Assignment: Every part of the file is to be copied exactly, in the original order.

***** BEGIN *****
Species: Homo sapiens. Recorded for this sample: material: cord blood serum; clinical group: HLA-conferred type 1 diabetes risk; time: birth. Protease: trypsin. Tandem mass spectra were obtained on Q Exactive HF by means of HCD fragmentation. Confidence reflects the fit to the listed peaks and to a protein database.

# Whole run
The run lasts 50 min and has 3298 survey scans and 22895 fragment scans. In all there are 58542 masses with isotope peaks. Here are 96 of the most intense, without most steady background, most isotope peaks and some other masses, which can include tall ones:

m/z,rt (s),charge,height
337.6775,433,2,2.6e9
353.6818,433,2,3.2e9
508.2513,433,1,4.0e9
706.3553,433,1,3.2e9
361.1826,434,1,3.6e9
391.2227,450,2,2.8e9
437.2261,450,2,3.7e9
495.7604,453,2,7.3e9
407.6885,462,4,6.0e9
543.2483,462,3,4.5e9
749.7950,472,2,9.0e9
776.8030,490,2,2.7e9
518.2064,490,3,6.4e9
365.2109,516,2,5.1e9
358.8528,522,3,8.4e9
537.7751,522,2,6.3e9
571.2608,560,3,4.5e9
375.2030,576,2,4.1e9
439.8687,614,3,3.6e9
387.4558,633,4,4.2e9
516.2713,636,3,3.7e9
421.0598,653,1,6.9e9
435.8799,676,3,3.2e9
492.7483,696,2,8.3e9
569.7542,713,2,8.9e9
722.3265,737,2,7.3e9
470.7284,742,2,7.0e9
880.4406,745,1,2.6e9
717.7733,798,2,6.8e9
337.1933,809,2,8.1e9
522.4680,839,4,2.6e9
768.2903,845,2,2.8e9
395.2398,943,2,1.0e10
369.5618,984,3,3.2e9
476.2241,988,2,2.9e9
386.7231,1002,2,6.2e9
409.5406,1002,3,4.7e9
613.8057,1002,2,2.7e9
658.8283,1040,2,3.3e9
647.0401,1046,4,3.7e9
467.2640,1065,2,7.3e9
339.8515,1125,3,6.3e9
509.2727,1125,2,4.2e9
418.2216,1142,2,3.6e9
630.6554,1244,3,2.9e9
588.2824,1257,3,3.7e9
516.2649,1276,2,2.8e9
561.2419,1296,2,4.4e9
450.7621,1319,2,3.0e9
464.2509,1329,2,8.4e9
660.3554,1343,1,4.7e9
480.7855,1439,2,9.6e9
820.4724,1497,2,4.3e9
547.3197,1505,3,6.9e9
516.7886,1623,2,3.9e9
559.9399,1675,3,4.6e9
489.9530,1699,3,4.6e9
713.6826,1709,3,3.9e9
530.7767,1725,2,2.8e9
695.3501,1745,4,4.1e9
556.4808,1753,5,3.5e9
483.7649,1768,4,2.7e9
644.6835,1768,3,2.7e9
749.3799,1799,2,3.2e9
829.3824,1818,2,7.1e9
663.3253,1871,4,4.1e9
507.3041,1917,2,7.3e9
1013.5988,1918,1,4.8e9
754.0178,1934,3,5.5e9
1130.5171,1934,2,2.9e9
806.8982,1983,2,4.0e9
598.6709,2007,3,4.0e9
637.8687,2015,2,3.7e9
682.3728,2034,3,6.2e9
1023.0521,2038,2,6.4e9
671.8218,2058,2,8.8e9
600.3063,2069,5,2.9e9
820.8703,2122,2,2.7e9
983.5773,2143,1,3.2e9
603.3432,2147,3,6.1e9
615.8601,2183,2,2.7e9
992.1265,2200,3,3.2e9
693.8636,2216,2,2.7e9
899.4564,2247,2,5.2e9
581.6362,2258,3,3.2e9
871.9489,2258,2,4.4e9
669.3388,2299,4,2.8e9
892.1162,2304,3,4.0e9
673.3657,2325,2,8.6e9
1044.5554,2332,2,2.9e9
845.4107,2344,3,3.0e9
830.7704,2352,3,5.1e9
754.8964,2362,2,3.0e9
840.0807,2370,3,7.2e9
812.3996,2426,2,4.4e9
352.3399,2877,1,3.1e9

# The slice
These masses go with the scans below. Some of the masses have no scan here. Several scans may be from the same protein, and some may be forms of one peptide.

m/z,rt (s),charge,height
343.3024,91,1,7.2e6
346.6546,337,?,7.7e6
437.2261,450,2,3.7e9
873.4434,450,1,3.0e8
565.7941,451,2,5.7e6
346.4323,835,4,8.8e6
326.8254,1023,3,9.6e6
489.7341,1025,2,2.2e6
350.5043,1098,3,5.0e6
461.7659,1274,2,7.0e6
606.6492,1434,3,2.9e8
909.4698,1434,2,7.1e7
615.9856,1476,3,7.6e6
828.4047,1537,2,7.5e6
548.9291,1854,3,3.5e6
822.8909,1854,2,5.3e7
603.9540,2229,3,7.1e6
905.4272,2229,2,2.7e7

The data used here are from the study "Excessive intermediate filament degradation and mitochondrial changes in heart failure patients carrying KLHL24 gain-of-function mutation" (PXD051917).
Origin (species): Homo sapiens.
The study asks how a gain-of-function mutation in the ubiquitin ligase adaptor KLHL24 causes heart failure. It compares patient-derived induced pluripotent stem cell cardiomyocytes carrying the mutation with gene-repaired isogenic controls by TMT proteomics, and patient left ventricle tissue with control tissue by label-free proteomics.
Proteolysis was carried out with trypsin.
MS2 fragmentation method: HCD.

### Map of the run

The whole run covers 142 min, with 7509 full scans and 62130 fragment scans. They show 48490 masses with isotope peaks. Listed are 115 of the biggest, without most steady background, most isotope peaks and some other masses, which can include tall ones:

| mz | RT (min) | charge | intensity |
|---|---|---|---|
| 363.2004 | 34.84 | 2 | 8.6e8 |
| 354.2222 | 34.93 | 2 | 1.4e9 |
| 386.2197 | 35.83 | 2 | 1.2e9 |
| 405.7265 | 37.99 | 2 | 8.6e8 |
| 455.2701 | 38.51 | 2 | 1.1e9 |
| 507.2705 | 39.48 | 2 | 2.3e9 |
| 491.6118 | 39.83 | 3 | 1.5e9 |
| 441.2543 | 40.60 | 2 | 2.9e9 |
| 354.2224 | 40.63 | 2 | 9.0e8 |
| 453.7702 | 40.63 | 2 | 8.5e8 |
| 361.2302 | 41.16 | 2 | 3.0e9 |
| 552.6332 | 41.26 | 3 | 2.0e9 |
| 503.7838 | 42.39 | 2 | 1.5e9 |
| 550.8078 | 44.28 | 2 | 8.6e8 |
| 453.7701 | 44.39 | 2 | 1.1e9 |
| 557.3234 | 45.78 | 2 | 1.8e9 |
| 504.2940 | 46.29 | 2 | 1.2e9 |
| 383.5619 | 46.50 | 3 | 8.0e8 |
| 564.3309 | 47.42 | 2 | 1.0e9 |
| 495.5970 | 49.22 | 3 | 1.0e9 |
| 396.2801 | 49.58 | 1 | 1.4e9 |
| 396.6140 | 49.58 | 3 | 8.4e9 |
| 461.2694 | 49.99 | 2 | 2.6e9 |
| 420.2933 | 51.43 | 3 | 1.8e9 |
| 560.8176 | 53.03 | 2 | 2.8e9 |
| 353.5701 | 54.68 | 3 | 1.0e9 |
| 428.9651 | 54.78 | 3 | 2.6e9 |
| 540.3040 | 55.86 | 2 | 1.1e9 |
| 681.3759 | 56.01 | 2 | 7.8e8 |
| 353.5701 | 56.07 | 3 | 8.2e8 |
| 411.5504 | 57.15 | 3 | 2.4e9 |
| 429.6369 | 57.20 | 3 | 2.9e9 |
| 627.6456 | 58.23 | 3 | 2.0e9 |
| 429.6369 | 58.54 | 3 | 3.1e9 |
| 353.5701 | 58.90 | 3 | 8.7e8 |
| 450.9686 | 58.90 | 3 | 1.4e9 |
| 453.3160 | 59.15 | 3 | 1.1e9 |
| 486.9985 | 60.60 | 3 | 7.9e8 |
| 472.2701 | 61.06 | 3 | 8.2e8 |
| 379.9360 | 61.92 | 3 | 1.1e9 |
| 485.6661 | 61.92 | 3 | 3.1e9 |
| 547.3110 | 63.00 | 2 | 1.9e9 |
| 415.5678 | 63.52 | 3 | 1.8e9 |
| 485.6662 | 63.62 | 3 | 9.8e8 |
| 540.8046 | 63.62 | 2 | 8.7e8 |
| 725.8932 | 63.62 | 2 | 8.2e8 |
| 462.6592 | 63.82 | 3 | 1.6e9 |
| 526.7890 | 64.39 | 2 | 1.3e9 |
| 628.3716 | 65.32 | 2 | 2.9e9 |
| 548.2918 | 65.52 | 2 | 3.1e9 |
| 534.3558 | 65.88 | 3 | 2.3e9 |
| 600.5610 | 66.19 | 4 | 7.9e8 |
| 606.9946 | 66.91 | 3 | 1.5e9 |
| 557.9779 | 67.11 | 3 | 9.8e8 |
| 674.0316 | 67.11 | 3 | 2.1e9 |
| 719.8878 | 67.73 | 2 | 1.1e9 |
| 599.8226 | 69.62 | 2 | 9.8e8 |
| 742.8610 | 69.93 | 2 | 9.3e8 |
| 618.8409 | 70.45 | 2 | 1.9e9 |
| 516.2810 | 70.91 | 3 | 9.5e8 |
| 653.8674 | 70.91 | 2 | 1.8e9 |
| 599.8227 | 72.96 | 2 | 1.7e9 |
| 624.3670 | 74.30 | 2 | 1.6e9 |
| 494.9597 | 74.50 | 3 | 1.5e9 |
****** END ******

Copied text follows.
Species: Homo sapiens. Recorded for this sample: material: cord blood serum; clinical group: HLA-conferred type 1 diabetes risk; time: birth. Protease: trypsin. Tandem mass spectra were obtained on Q Exactive HF by means of HCD fragmentation. Confidence reflects the fit to the listed peaks and to a protein database.

# Whole run
The run lasts 50 min and has 3298 survey scans and 22895 fragment scans. In all there are 58542 masses with isotope peaks. Here are 96 of the most intense, without most steady background, most isotope peaks and some other masses, which can include tall ones:

m/z,rt (s),charge,height
337.6775,433,2,2.6e9
353.6818,433,2,3.2e9
508.2513,433,1,4.0e9
706.3553,433,1,3.2e9
361.1826,434,1,3.6e9
391.2227,450,2,2.8e9
437.2261,450,2,3.7e9
495.7604,453,2,7.3e9
407.6885,462,4,6.0e9
543.2483,462,3,4.5e9
749.7950,472,2,9.0e9
776.8030,490,2,2.7e9
518.2064,490,3,6.4e9
365.2109,516,2,5.1e9
358.8528,522,3,8.4e9
537.7751,522,2,6.3e9
571.2608,560,3,4.5e9
375.2030,576,2,4.1e9
439.8687,614,3,3.6e9
387.4558,633,4,4.2e9
516.2713,636,3,3.7e9
421.0598,653,1,6.9e9
435.8799,676,3,3.2e9
492.7483,696,2,8.3e9
569.7542,713,2,8.9e9
722.3265,737,2,7.3e9
470.7284,742,2,7.0e9
880.4406,745,1,2.6e9
717.7733,798,2,6.8e9
337.1933,809,2,8.1e9
522.4680,839,4,2.6e9
768.2903,845,2,2.8e9
395.2398,943,2,1.0e10
369.5618,984,3,3.2e9
476.2241,988,2,2.9e9
386.7231,1002,2,6.2e9
409.5406,1002,3,4.7e9
613.8057,1002,2,2.7e9
658.8283,1040,2,3.3e9
647.0401,1046,4,3.7e9
467.2640,1065,2,7.3e9
339.8515,1125,3,6.3e9
509.2727,1125,2,4.2e9
418.2216,1142,2,3.6e9
630.6554,1244,3,2.9e9
588.2824,1257,3,3.7e9
516.2649,1276,2,2.8e9
561.2419,1296,2,4.4e9
450.7621,1319,2,3.0e9
464.2509,1329,2,8.4e9
660.3554,1343,1,4.7e9
480.7855,1439,2,9.6e9
820.4724,1497,2,4.3e9
547.3197,1505,3,6.9e9
516.7886,1623,2,3.9e9
559.9399,1675,3,4.6e9
489.9530,1699,3,4.6e9
713.6826,1709,3,3.9e9
530.7767,1725,2,2.8e9
695.3501,1745,4,4.1e9
556.4808,1753,5,3.5e9
483.7649,1768,4,2.7e9
644.6835,1768,3,2.7e9
749.3799,1799,2,3.2e9
829.3824,1818,2,7.1e9
663.3253,1871,4,4.1e9
507.3041,1917,2,7.3e9
1013.5988,1918,1,4.8e9
754.0178,1934,3,5.5e9
1130.5171,1934,2,2.9e9
806.8982,1983,2,4.0e9
598.6709,2007,3,4.0e9
637.8687,2015,2,3.7e9
682.3728,2034,3,6.2e9
1023.0521,2038,2,6.4e9
671.8218,2058,2,8.8e9
600.3063,2069,5,2.9e9
820.8703,2122,2,2.7e9
983.5773,2143,1,3.2e9
603.3432,2147,3,6.1e9
615.8601,2183,2,2.7e9
992.1265,2200,3,3.2e9
693.8636,2216,2,2.7e9
899.4564,2247,2,5.2e9
581.6362,2258,3,3.2e9
871.9489,2258,2,4.4e9
669.3388,2299,4,2.8e9
892.1162,2304,3,4.0e9
673.3657,2325,2,8.6e9
1044.5554,2332,2,2.9e9
845.4107,2344,3,3.0e9
830.7704,2352,3,5.1e9
754.8964,2362,2,3.0e9
840.0807,2370,3,7.2e9
812.3996,2426,2,4.4e9
352.3399,2877,1,3.1e9

# The slice
These masses go with the scans below. Some of the masses have no scan here. Several scans may be from the same protein, and some may be forms of one peptide.

m/z,rt (s),charge,height
343.3024,91,1,7.2e6
346.6546,337,?,7.7e6
437.2261,450,2,3.7e9
873.4434,450,1,3.0e8
565.7941,451,2,5.7e6
346.4323,835,4,8.8e6
326.8254,1023,3,9.6e6
489.7341,1025,2,2.2e6
350.5043,1098,3,5.0e6
461.7659,1274,2,7.0e6
606.6492,1434,3,2.9e8
909.4698,1434,2,7.1e7
615.9856,1476,3,7.6e6
828.4047,1537,2,7.5e6
548.9291,1854,3,3.5e6
822.8909,1854,2,5.3e7
603.9540,2229,3,7.1e6
905.4272,2229,2,2.7e7

The data used here are from the study "Excessive intermediate filament degradation and mitochondrial changes in heart failure patients carrying KLHL24 gain-of-function mutation" (PXD051917).
Origin (species): Homo sapiens.
The study asks how a gain-of-function mutation in the ubiquitin ligase adaptor KLHL24 causes heart failure. It compares patient-derived induced pluripotent stem cell cardiomyocytes carrying the mutation with gene-repaired isogenic controls by TMT proteomics, and patient left ventricle tissue with control tissue by label-free proteomics.
Proteolysis was carried out with trypsin.
MS2 fragmentation method: HCD.

### Map of the run

The whole run covers 142 min, with 7509 full scans and 62130 fragment scans. They show 48490 masses with isotope peaks. Listed are 115 of the biggest, without most steady background, most isotope peaks and some other masses, which can include tall ones:

| mz | RT (min) | charge | intensity |
|---|---|---|---|
| 363.2004 | 34.84 | 2 | 8.6e8 |
| 354.2222 | 34.93 | 2 | 1.4e9 |
| 386.2197 | 35.83 | 2 | 1.2e9 |
| 405.7265 | 37.99 | 2 | 8.6e8 |
| 455.2701 | 38.51 | 2 | 1.1e9 |
| 507.2705 | 39.48 | 2 | 2.3e9 |
| 491.6118 | 39.83 | 3 | 1.5e9 |
| 441.2543 | 40.60 | 2 | 2.9e9 |
| 354.2224 | 40.63 | 2 | 9.0e8 |
| 453.7702 | 40.63 | 2 | 8.5e8 |
| 361.2302 | 41.16 | 2 | 3.0e9 |
| 552.6332 | 41.26 | 3 | 2.0e9 |
| 503.7838 | 42.39 | 2 | 1.5e9 |
| 550.8078 | 44.28 | 2 | 8.6e8 |
| 453.7701 | 44.39 | 2 | 1.1e9 |
| 557.3234 | 45.78 | 2 | 1.8e9 |
| 504.2940 | 46.29 | 2 | 1.2e9 |
| 383.5619 | 46.50 | 3 | 8.0e8 |
| 564.3309 | 47.42 | 2 | 1.0e9 |
| 495.5970 | 49.22 | 3 | 1.0e9 |
| 396.2801 | 49.58 | 1 | 1.4e9 |
| 396.6140 | 49.58 | 3 | 8.4e9 |
| 461.2694 | 49.99 | 2 | 2.6e9 |
| 420.2933 | 51.43 | 3 | 1.8e9 |
| 560.8176 | 53.03 | 2 | 2.8e9 |
| 353.5701 | 54.68 | 3 | 1.0e9 |
| 428.9651 | 54.78 | 3 | 2.6e9 |
| 540.3040 | 55.86 | 2 | 1.1e9 |
| 681.3759 | 56.01 | 2 | 7.8e8 |
| 353.5701 | 56.07 | 3 | 8.2e8 |
| 411.5504 | 57.15 | 3 | 2.4e9 |
| 429.6369 | 57.20 | 3 | 2.9e9 |
| 627.6456 | 58.23 | 3 | 2.0e9 |
| 429.6369 | 58.54 | 3 | 3.1e9 |
| 353.5701 | 58.90 | 3 | 8.7e8 |
| 450.9686 | 58.90 | 3 | 1.4e9 |
| 453.3160 | 59.15 | 3 | 1.1e9 |
| 486.9985 | 60.60 | 3 | 7.9e8 |
| 472.2701 | 61.06 | 3 | 8.2e8 |
| 379.9360 | 61.92 | 3 | 1.1e9 |
| 485.6661 | 61.92 | 3 | 3.1e9 |
| 547.3110 | 63.00 | 2 | 1.9e9 |
| 415.5678 | 63.52 | 3 | 1.8e9 |
| 485.6662 | 63.62 | 3 | 9.8e8 |
| 540.8046 | 63.62 | 2 | 8.7e8 |
| 725.8932 | 63.62 | 2 | 8.2e8 |
| 462.6592 | 63.82 | 3 | 1.6e9 |
| 526.7890 | 64.39 | 2 | 1.3e9 |
| 628.3716 | 65.32 | 2 | 2.9e9 |
| 548.2918 | 65.52 | 2 | 3.1e9 |
| 534.3558 | 65.88 | 3 | 2.3e9 |
| 600.5610 | 66.19 | 4 | 7.9e8 |
| 606.9946 | 66.91 | 3 | 1.5e9 |
| 557.9779 | 67.11 | 3 | 9.8e8 |
| 674.0316 | 67.11 | 3 | 2.1e9 |
| 719.8878 | 67.73 | 2 | 1.1e9 |
| 599.8226 | 69.62 | 2 | 9.8e8 |
| 742.8610 | 69.93 | 2 | 9.3e8 |
| 618.8409 | 70.45 | 2 | 1.9e9 |
| 516.2810 | 70.91 | 3 | 9.5e8 |
| 653.8674 | 70.91 | 2 | 1.8e9 |
| 599.8227 | 72.96 | 2 | 1.7e9 |
| 624.3670 | 74.30 | 2 | 1.6e9 |
| 494.9597 | 74.50 | 3 | 1.5e9 |